One NA member in particular made it clear that their opposition to projects like this isn’t really based in anything other than the desire to have power over the process. Nothing to do with the merits of a project, one way or another.
It isn’t rational. And I cringe now to see some of those same names involved in other political projects around Portland, like opposing charter reform. I initially thought Eudaly’s NA code reform was a bad idea (and it certainly was, politically), but quickly discovered my NA was the perfect poster child for her arguments.
I’ve noticed that it is the people who live one or two streets over from the street that is being diverted. They enjoy the convenience of driving on their neighbors street, and they are afraid traffic will increase on their street. They don’t realize that this petty fighting erodes their overall ability to keep speeding cars out of their neighborhood. Not to mention that abandoning your neighbors one street over to speeding cut-through traffic is a jerk move.
I guess this is great news, something is better than nothing, but these wands will most likely be history in a timely fashion, like most wand solutions are. I use this intersection many times a week; sometimes several times a day. I was really hoping to see that they were going to address helping the sightlines east of Alameda, perhaps by making curb parking illegal in those 2 spots on Fremont closest to Alameda.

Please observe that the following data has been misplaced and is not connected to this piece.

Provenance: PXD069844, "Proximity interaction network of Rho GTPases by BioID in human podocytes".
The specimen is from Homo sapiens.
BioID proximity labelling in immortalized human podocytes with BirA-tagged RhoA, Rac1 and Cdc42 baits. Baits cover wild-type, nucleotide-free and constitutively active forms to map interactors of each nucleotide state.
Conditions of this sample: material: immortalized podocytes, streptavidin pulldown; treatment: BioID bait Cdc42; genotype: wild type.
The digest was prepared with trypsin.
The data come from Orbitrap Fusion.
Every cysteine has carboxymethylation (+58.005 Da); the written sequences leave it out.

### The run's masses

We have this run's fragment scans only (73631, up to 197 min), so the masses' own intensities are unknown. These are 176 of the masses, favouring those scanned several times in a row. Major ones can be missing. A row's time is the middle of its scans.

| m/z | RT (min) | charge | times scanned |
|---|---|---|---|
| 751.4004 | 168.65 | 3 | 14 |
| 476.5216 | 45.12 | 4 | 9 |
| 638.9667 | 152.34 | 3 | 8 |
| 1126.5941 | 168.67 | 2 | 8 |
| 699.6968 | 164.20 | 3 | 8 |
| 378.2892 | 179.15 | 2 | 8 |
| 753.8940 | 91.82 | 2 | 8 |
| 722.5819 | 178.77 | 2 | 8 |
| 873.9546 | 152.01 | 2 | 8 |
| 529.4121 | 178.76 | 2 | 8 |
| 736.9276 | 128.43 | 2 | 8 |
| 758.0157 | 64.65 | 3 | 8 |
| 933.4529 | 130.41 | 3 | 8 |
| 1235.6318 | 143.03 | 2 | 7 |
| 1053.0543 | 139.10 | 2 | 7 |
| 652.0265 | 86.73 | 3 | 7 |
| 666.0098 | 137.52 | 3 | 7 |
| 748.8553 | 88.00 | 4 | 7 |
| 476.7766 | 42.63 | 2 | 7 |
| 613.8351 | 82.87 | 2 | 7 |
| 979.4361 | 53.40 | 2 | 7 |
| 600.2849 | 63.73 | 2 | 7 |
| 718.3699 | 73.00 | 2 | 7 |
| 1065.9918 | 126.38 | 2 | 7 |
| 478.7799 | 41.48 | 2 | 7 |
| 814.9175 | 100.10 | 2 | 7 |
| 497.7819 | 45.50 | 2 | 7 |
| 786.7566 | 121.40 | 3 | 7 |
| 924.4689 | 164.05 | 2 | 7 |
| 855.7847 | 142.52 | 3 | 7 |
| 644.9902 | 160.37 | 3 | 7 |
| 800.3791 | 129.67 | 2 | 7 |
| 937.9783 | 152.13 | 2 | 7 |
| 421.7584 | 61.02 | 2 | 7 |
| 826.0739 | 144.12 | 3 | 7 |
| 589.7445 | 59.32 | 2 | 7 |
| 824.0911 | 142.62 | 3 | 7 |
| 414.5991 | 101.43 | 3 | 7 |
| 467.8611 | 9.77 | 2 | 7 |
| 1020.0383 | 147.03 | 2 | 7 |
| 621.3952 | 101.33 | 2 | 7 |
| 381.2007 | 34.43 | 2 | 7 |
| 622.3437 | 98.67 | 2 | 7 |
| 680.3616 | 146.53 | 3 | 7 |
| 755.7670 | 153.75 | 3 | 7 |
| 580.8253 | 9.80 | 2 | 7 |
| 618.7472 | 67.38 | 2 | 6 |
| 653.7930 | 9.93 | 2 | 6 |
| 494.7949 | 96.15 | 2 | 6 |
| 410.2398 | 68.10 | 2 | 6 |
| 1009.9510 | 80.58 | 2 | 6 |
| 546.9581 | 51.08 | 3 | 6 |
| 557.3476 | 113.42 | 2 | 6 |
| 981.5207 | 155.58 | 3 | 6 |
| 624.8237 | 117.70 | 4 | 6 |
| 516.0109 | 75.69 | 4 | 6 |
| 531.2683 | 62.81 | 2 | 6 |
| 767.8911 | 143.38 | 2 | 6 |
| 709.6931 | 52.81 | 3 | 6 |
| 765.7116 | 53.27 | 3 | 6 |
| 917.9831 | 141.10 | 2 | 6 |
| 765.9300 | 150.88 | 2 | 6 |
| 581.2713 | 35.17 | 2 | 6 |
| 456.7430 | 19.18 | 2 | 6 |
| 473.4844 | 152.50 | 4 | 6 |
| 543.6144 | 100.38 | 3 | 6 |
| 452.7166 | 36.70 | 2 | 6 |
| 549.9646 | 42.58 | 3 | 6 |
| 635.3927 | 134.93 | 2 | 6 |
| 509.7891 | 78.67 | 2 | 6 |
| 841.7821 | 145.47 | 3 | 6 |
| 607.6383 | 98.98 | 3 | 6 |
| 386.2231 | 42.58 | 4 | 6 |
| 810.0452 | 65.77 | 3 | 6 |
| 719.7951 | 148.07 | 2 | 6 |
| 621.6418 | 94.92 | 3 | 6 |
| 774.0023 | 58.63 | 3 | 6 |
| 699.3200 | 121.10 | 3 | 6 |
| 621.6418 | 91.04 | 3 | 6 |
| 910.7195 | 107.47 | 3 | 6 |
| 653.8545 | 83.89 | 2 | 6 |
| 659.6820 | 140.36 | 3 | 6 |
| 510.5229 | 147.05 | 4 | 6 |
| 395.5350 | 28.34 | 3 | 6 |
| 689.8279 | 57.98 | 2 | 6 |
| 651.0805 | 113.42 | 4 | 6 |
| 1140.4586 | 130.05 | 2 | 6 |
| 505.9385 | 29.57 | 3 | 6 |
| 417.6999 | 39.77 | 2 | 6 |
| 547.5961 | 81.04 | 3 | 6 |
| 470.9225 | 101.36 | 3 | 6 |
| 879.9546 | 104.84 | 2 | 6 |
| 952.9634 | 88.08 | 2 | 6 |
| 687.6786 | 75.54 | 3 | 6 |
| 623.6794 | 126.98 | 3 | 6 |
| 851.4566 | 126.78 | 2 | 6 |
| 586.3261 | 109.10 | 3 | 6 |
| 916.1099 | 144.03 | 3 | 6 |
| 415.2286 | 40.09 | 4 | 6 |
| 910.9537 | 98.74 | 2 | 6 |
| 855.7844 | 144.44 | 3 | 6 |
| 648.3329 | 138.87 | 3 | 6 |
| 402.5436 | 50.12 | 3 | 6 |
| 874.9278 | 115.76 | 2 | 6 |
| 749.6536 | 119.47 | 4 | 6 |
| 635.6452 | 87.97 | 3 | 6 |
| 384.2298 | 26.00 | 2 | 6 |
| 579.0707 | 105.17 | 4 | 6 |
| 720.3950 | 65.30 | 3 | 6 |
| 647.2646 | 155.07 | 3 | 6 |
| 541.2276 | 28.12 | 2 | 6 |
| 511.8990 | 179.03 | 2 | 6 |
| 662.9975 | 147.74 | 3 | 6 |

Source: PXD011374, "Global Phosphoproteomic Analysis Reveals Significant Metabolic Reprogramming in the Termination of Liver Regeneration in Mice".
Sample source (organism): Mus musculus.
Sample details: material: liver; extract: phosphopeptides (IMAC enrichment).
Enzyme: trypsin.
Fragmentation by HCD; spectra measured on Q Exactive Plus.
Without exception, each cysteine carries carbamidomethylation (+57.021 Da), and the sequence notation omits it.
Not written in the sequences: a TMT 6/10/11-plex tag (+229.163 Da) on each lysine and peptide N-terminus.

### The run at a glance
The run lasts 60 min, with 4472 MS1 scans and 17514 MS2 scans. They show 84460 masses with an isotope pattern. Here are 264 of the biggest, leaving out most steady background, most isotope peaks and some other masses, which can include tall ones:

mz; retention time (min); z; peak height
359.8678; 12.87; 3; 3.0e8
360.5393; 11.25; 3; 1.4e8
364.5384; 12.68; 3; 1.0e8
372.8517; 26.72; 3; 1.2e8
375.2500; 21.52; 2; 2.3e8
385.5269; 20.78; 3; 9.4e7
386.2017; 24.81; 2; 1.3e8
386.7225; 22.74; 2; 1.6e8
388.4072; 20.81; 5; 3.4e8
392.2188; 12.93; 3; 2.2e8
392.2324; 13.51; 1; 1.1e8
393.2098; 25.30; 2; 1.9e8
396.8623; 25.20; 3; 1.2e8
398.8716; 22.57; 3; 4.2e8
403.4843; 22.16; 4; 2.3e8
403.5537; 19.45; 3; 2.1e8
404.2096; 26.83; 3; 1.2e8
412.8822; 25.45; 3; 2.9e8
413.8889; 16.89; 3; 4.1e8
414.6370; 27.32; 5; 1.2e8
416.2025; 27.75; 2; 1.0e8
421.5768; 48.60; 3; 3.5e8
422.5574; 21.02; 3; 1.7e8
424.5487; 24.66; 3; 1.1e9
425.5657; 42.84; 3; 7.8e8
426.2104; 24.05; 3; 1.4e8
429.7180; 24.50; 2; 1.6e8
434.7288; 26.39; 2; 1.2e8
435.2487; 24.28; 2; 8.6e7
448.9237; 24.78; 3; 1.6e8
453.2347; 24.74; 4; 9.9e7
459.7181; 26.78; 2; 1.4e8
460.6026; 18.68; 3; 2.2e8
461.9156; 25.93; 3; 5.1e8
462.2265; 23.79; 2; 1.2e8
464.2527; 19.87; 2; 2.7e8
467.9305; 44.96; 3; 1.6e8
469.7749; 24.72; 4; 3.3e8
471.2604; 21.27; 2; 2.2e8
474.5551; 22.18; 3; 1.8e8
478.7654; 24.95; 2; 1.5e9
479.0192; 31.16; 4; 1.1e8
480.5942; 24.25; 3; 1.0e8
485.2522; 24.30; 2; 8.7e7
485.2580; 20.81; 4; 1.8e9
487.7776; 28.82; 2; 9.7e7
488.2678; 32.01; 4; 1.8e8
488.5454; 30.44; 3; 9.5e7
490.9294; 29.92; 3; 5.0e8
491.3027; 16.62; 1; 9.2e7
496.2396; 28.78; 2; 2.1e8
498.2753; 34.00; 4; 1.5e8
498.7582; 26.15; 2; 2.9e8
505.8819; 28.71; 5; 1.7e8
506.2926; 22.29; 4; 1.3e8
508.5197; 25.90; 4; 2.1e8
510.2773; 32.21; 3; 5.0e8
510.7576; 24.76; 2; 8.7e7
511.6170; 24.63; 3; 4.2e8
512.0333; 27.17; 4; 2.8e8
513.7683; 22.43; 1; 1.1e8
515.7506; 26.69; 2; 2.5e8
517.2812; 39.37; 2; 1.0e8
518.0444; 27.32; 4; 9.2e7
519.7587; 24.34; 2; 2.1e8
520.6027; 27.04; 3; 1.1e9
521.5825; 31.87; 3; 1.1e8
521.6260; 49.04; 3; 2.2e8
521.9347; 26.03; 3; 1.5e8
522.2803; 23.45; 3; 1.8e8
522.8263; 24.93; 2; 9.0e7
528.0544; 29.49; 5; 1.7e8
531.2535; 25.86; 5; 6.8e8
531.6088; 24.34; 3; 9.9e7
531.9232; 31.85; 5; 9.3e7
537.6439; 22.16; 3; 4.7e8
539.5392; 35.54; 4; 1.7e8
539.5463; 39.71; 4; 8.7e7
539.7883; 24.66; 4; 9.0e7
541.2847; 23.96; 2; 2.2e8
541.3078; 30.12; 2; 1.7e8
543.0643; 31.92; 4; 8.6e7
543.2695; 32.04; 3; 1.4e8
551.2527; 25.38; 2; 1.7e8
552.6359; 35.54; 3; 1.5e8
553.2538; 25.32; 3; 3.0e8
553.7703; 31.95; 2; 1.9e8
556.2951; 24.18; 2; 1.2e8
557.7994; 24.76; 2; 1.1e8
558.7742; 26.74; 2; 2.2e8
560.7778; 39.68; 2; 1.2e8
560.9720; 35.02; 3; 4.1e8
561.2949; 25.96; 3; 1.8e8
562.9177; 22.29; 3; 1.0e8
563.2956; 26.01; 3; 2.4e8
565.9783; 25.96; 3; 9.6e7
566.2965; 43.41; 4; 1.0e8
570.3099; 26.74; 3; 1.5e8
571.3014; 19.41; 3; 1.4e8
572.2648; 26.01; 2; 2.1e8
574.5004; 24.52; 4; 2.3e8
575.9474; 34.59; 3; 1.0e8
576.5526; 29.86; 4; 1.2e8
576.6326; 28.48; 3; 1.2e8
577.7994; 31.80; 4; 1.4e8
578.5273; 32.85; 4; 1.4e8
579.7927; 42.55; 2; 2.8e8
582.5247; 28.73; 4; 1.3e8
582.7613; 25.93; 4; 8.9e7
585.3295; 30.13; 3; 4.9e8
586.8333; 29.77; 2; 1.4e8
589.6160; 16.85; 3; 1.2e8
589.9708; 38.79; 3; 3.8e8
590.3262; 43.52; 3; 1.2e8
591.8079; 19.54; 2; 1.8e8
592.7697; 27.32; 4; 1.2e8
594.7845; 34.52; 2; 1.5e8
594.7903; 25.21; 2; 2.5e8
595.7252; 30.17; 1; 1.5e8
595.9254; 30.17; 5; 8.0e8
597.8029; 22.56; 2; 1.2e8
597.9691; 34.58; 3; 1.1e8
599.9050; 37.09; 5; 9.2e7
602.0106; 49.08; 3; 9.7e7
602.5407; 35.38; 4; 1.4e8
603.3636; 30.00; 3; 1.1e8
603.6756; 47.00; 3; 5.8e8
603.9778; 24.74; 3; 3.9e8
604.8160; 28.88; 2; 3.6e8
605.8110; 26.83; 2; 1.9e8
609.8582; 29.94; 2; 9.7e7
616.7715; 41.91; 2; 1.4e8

I love this outcome AND I hope PBOT is walking away with some lessons learned about how it communicates its role in advancing transportation safety over neighborhood or personal concerns about convenience.
As a nearby resident, it appears that the real challenge of this intersection is as much due to the cars clipping along east-west on Fremont as it is due to the cars cutting through on Alameda. If the goal is to make cutting through along Alameda less appealing, the diverters make some sense. However, it would make the actual intersection safer–especially for walkers and bikers crossing Freemont–if there was simply a 4-way stop sign. Of course, this begs the question of whether or not the current code allows for stop signs on Fremont, since the only one along the entire stretch is at Mississippi.
Of course, now that I read the PBOT project page, I see that the stop sign question is addressed there in detail.